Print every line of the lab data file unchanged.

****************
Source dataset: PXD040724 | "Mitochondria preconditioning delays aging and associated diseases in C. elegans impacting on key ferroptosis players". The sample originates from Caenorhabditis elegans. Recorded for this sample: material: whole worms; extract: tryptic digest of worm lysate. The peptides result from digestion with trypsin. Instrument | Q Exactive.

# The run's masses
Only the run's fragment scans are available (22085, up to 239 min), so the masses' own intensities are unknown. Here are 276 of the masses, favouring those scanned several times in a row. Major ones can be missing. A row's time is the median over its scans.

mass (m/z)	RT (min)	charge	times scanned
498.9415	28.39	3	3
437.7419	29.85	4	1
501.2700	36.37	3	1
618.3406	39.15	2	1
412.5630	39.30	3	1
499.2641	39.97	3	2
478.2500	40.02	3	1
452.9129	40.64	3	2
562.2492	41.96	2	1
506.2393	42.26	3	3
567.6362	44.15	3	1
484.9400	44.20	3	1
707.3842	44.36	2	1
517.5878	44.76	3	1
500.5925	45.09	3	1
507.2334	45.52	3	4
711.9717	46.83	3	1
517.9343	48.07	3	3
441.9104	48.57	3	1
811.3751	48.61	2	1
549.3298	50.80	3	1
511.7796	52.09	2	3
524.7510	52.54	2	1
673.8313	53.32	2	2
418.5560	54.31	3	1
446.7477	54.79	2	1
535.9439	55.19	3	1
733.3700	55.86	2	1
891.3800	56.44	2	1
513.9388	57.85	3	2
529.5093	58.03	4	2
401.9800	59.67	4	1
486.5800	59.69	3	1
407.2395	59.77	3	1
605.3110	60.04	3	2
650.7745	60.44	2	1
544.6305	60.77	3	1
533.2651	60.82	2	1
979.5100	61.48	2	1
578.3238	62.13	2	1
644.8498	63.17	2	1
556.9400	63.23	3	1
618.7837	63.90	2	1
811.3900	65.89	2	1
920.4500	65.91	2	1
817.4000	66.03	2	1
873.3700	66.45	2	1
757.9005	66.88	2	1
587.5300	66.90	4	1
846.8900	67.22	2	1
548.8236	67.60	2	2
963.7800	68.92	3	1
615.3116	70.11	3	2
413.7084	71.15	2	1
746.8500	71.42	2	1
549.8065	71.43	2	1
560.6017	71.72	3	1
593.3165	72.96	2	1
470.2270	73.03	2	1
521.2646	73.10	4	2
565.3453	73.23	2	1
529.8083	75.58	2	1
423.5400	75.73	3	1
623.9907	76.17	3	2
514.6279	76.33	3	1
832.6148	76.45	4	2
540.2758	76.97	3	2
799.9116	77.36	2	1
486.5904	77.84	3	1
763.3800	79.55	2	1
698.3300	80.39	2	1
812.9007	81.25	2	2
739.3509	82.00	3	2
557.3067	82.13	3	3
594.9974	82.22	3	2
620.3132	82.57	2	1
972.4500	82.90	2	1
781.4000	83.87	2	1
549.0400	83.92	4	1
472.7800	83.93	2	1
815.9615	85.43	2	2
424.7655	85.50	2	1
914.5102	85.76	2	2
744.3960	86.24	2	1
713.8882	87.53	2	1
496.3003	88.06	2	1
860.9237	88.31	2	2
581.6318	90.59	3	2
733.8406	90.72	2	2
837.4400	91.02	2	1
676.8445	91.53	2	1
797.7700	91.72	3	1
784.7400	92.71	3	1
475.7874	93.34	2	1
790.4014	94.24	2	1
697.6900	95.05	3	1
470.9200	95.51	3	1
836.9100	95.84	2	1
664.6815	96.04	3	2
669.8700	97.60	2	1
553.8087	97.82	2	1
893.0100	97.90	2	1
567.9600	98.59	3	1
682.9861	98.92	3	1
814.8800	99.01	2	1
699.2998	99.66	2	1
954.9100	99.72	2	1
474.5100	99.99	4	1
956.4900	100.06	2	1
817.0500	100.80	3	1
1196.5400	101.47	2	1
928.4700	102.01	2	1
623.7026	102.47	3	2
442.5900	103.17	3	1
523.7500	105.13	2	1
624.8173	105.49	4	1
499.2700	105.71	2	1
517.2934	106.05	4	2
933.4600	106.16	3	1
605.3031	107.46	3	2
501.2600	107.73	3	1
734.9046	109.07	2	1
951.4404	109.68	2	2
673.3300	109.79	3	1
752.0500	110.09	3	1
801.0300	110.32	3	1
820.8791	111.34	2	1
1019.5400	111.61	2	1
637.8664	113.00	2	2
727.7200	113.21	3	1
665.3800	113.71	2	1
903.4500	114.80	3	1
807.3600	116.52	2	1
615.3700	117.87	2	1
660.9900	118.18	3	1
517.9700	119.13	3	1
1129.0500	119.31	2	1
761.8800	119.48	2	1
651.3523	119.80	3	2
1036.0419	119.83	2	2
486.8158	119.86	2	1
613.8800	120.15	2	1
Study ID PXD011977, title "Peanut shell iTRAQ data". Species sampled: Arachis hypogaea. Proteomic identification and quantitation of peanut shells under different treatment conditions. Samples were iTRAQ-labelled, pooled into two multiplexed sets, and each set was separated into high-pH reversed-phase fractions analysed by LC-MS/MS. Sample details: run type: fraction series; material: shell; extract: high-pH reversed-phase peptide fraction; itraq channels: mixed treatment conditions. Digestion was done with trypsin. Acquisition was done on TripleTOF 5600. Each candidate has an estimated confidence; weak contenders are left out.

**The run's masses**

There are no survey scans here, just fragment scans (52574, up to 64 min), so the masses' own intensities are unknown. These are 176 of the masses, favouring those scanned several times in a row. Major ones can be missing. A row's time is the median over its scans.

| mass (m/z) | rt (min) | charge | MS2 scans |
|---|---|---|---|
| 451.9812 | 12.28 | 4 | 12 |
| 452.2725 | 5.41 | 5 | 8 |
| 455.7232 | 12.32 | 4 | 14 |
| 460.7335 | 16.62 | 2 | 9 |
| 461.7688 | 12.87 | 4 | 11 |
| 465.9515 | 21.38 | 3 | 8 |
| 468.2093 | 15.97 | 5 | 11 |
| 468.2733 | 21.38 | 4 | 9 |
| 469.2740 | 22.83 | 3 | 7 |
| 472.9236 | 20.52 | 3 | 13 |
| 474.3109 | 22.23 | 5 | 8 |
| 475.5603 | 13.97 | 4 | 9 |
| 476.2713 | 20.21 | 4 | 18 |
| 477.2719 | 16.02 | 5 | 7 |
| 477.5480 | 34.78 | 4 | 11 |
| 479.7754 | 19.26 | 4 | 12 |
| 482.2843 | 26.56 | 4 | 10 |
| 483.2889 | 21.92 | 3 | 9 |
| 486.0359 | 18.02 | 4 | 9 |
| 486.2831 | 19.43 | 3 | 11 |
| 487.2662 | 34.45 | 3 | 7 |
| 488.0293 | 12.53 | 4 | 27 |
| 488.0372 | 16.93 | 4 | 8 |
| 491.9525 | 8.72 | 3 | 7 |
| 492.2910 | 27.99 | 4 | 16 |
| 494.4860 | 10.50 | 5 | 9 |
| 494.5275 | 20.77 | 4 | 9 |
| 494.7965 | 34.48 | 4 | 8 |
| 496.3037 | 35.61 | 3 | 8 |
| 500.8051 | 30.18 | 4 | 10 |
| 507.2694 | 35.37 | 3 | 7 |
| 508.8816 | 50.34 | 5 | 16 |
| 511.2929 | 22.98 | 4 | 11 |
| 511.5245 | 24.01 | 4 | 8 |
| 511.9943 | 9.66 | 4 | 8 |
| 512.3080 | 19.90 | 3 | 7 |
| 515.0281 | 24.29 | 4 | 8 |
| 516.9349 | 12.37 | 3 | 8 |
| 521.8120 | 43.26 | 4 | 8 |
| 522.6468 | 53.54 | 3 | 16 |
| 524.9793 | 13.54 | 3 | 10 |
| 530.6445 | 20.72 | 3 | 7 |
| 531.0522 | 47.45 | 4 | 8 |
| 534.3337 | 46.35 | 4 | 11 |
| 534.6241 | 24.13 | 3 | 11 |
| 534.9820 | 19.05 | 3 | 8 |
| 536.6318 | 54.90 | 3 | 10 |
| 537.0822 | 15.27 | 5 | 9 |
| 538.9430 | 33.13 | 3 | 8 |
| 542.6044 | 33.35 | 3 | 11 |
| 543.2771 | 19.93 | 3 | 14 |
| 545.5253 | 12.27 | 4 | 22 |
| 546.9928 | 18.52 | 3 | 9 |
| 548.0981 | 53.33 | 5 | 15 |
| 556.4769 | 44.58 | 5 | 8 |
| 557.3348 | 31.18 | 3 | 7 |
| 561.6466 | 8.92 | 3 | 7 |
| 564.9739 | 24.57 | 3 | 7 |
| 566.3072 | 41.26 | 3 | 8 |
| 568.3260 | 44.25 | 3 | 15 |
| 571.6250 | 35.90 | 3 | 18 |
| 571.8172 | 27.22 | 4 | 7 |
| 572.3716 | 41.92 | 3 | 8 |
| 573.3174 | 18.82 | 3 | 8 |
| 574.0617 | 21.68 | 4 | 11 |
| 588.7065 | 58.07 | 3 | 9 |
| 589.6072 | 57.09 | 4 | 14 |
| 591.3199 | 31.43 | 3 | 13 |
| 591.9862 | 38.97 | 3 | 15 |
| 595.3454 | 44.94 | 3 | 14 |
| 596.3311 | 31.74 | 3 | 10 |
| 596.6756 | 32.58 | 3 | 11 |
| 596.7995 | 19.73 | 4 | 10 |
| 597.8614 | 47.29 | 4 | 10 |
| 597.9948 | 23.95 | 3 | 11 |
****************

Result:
Source dataset: PXD040724 | "Mitochondria preconditioning delays aging and associated diseases in C. elegans impacting on key ferroptosis players". The sample originates from Caenorhabditis elegans. Recorded for this sample: material: whole worms; extract: tryptic digest of worm lysate. The peptides result from digestion with trypsin. Instrument | Q Exactive.

# The run's masses
Only the run's fragment scans are available (22085, up to 239 min), so the masses' own intensities are unknown. Here are 276 of the masses, favouring those scanned several times in a row. Major ones can be missing. A row's time is the median over its scans.

mass (m/z)	RT (min)	charge	times scanned
498.9415	28.39	3	3
437.7419	29.85	4	1
501.2700	36.37	3	1
618.3406	39.15	2	1
412.5630	39.30	3	1
499.2641	39.97	3	2
478.2500	40.02	3	1
452.9129	40.64	3	2
562.2492	41.96	2	1
506.2393	42.26	3	3
567.6362	44.15	3	1
484.9400	44.20	3	1
707.3842	44.36	2	1
517.5878	44.76	3	1
500.5925	45.09	3	1
507.2334	45.52	3	4
711.9717	46.83	3	1
517.9343	48.07	3	3
441.9104	48.57	3	1
811.3751	48.61	2	1
549.3298	50.80	3	1
511.7796	52.09	2	3
524.7510	52.54	2	1
673.8313	53.32	2	2
418.5560	54.31	3	1
446.7477	54.79	2	1
535.9439	55.19	3	1
733.3700	55.86	2	1
891.3800	56.44	2	1
513.9388	57.85	3	2
529.5093	58.03	4	2
401.9800	59.67	4	1
486.5800	59.69	3	1
407.2395	59.77	3	1
605.3110	60.04	3	2
650.7745	60.44	2	1
544.6305	60.77	3	1
533.2651	60.82	2	1
979.5100	61.48	2	1
578.3238	62.13	2	1
644.8498	63.17	2	1
556.9400	63.23	3	1
618.7837	63.90	2	1
811.3900	65.89	2	1
920.4500	65.91	2	1
817.4000	66.03	2	1
873.3700	66.45	2	1
757.9005	66.88	2	1
587.5300	66.90	4	1
846.8900	67.22	2	1
548.8236	67.60	2	2
963.7800	68.92	3	1
615.3116	70.11	3	2
413.7084	71.15	2	1
746.8500	71.42	2	1
549.8065	71.43	2	1
560.6017	71.72	3	1
593.3165	72.96	2	1
470.2270	73.03	2	1
521.2646	73.10	4	2
565.3453	73.23	2	1
529.8083	75.58	2	1
423.5400	75.73	3	1
623.9907	76.17	3	2
514.6279	76.33	3	1
832.6148	76.45	4	2
540.2758	76.97	3	2
799.9116	77.36	2	1
486.5904	77.84	3	1
763.3800	79.55	2	1
698.3300	80.39	2	1
812.9007	81.25	2	2
739.3509	82.00	3	2
557.3067	82.13	3	3
594.9974	82.22	3	2
620.3132	82.57	2	1
972.4500	82.90	2	1
781.4000	83.87	2	1
549.0400	83.92	4	1
472.7800	83.93	2	1
815.9615	85.43	2	2
424.7655	85.50	2	1
914.5102	85.76	2	2
744.3960	86.24	2	1
713.8882	87.53	2	1
496.3003	88.06	2	1
860.9237	88.31	2	2
581.6318	90.59	3	2
733.8406	90.72	2	2
837.4400	91.02	2	1
676.8445	91.53	2	1
797.7700	91.72	3	1
784.7400	92.71	3	1
475.7874	93.34	2	1
790.4014	94.24	2	1
697.6900	95.05	3	1
470.9200	95.51	3	1
836.9100	95.84	2	1
664.6815	96.04	3	2
669.8700	97.60	2	1
553.8087	97.82	2	1
893.0100	97.90	2	1
567.9600	98.59	3	1
682.9861	98.92	3	1
814.8800	99.01	2	1
699.2998	99.66	2	1
954.9100	99.72	2	1
474.5100	99.99	4	1
956.4900	100.06	2	1
817.0500	100.80	3	1
1196.5400	101.47	2	1
928.4700	102.01	2	1
623.7026	102.47	3	2
442.5900	103.17	3	1
523.7500	105.13	2	1
624.8173	105.49	4	1
499.2700	105.71	2	1
517.2934	106.05	4	2
933.4600	106.16	3	1
605.3031	107.46	3	2
501.2600	107.73	3	1
734.9046	109.07	2	1
951.4404	109.68	2	2
673.3300	109.79	3	1
752.0500	110.09	3	1
801.0300	110.32	3	1
820.8791	111.34	2	1
1019.5400	111.61	2	1
637.8664	113.00	2	2
727.7200	113.21	3	1
665.3800	113.71	2	1
903.4500	114.80	3	1
807.3600	116.52	2	1
615.3700	117.87	2	1
660.9900	118.18	3	1
517.9700	119.13	3	1
1129.0500	119.31	2	1
761.8800	119.48	2	1
651.3523	119.80	3	2
1036.0419	119.83	2	2
486.8158	119.86	2	1
613.8800	120.15	2	1
Study ID PXD011977, title "Peanut shell iTRAQ data". Species sampled: Arachis hypogaea. Proteomic identification and quantitation of peanut shells under different treatment conditions. Samples were iTRAQ-labelled, pooled into two multiplexed sets, and each set was separated into high-pH reversed-phase fractions analysed by LC-MS/MS. Sample details: run type: fraction series; material: shell; extract: high-pH reversed-phase peptide fraction; itraq channels: mixed treatment conditions. Digestion was done with trypsin. Acquisition was done on TripleTOF 5600. Each candidate has an estimated confidence; weak contenders are left out.

**The run's masses**

There are no survey scans here, just fragment scans (52574, up to 64 min), so the masses' own intensities are unknown. These are 176 of the masses, favouring those scanned several times in a row. Major ones can be missing. A row's time is the median over its scans.

| mass (m/z) | rt (min) | charge | MS2 scans |
|---|---|---|---|
| 451.9812 | 12.28 | 4 | 12 |
| 452.2725 | 5.41 | 5 | 8 |
| 455.7232 | 12.32 | 4 | 14 |
| 460.7335 | 16.62 | 2 | 9 |
| 461.7688 | 12.87 | 4 | 11 |
| 465.9515 | 21.38 | 3 | 8 |
| 468.2093 | 15.97 | 5 | 11 |
| 468.2733 | 21.38 | 4 | 9 |
| 469.2740 | 22.83 | 3 | 7 |
| 472.9236 | 20.52 | 3 | 13 |
| 474.3109 | 22.23 | 5 | 8 |
| 475.5603 | 13.97 | 4 | 9 |
| 476.2713 | 20.21 | 4 | 18 |
| 477.2719 | 16.02 | 5 | 7 |
| 477.5480 | 34.78 | 4 | 11 |
| 479.7754 | 19.26 | 4 | 12 |
| 482.2843 | 26.56 | 4 | 10 |
| 483.2889 | 21.92 | 3 | 9 |
| 486.0359 | 18.02 | 4 | 9 |
| 486.2831 | 19.43 | 3 | 11 |
| 487.2662 | 34.45 | 3 | 7 |
| 488.0293 | 12.53 | 4 | 27 |
| 488.0372 | 16.93 | 4 | 8 |
| 491.9525 | 8.72 | 3 | 7 |
| 492.2910 | 27.99 | 4 | 16 |
| 494.4860 | 10.50 | 5 | 9 |
| 494.5275 | 20.77 | 4 | 9 |
| 494.7965 | 34.48 | 4 | 8 |
| 496.3037 | 35.61 | 3 | 8 |
| 500.8051 | 30.18 | 4 | 10 |
| 507.2694 | 35.37 | 3 | 7 |
| 508.8816 | 50.34 | 5 | 16 |
| 511.2929 | 22.98 | 4 | 11 |
| 511.5245 | 24.01 | 4 | 8 |
| 511.9943 | 9.66 | 4 | 8 |
| 512.3080 | 19.90 | 3 | 7 |
| 515.0281 | 24.29 | 4 | 8 |
| 516.9349 | 12.37 | 3 | 8 |
| 521.8120 | 43.26 | 4 | 8 |
| 522.6468 | 53.54 | 3 | 16 |
| 524.9793 | 13.54 | 3 | 10 |
| 530.6445 | 20.72 | 3 | 7 |
| 531.0522 | 47.45 | 4 | 8 |
| 534.3337 | 46.35 | 4 | 11 |
| 534.6241 | 24.13 | 3 | 11 |
| 534.9820 | 19.05 | 3 | 8 |
| 536.6318 | 54.90 | 3 | 10 |
| 537.0822 | 15.27 | 5 | 9 |
| 538.9430 | 33.13 | 3 | 8 |
| 542.6044 | 33.35 | 3 | 11 |
| 543.2771 | 19.93 | 3 | 14 |
| 545.5253 | 12.27 | 4 | 22 |
| 546.9928 | 18.52 | 3 | 9 |
| 548.0981 | 53.33 | 5 | 15 |
| 556.4769 | 44.58 | 5 | 8 |
| 557.3348 | 31.18 | 3 | 7 |
| 561.6466 | 8.92 | 3 | 7 |
| 564.9739 | 24.57 | 3 | 7 |
| 566.3072 | 41.26 | 3 | 8 |
| 568.3260 | 44.25 | 3 | 15 |
| 571.6250 | 35.90 | 3 | 18 |
| 571.8172 | 27.22 | 4 | 7 |
| 572.3716 | 41.92 | 3 | 8 |
| 573.3174 | 18.82 | 3 | 8 |
| 574.0617 | 21.68 | 4 | 11 |
| 588.7065 | 58.07 | 3 | 9 |
| 589.6072 | 57.09 | 4 | 14 |
| 591.3199 | 31.43 | 3 | 13 |
| 591.9862 | 38.97 | 3 | 15 |
| 595.3454 | 44.94 | 3 | 14 |
| 596.3311 | 31.74 | 3 | 10 |
| 596.6756 | 32.58 | 3 | 11 |
| 596.7995 | 19.73 | 4 | 10 |
| 597.8614 | 47.29 | 4 | 10 |
| 597.9948 | 23.95 | 3 | 11 |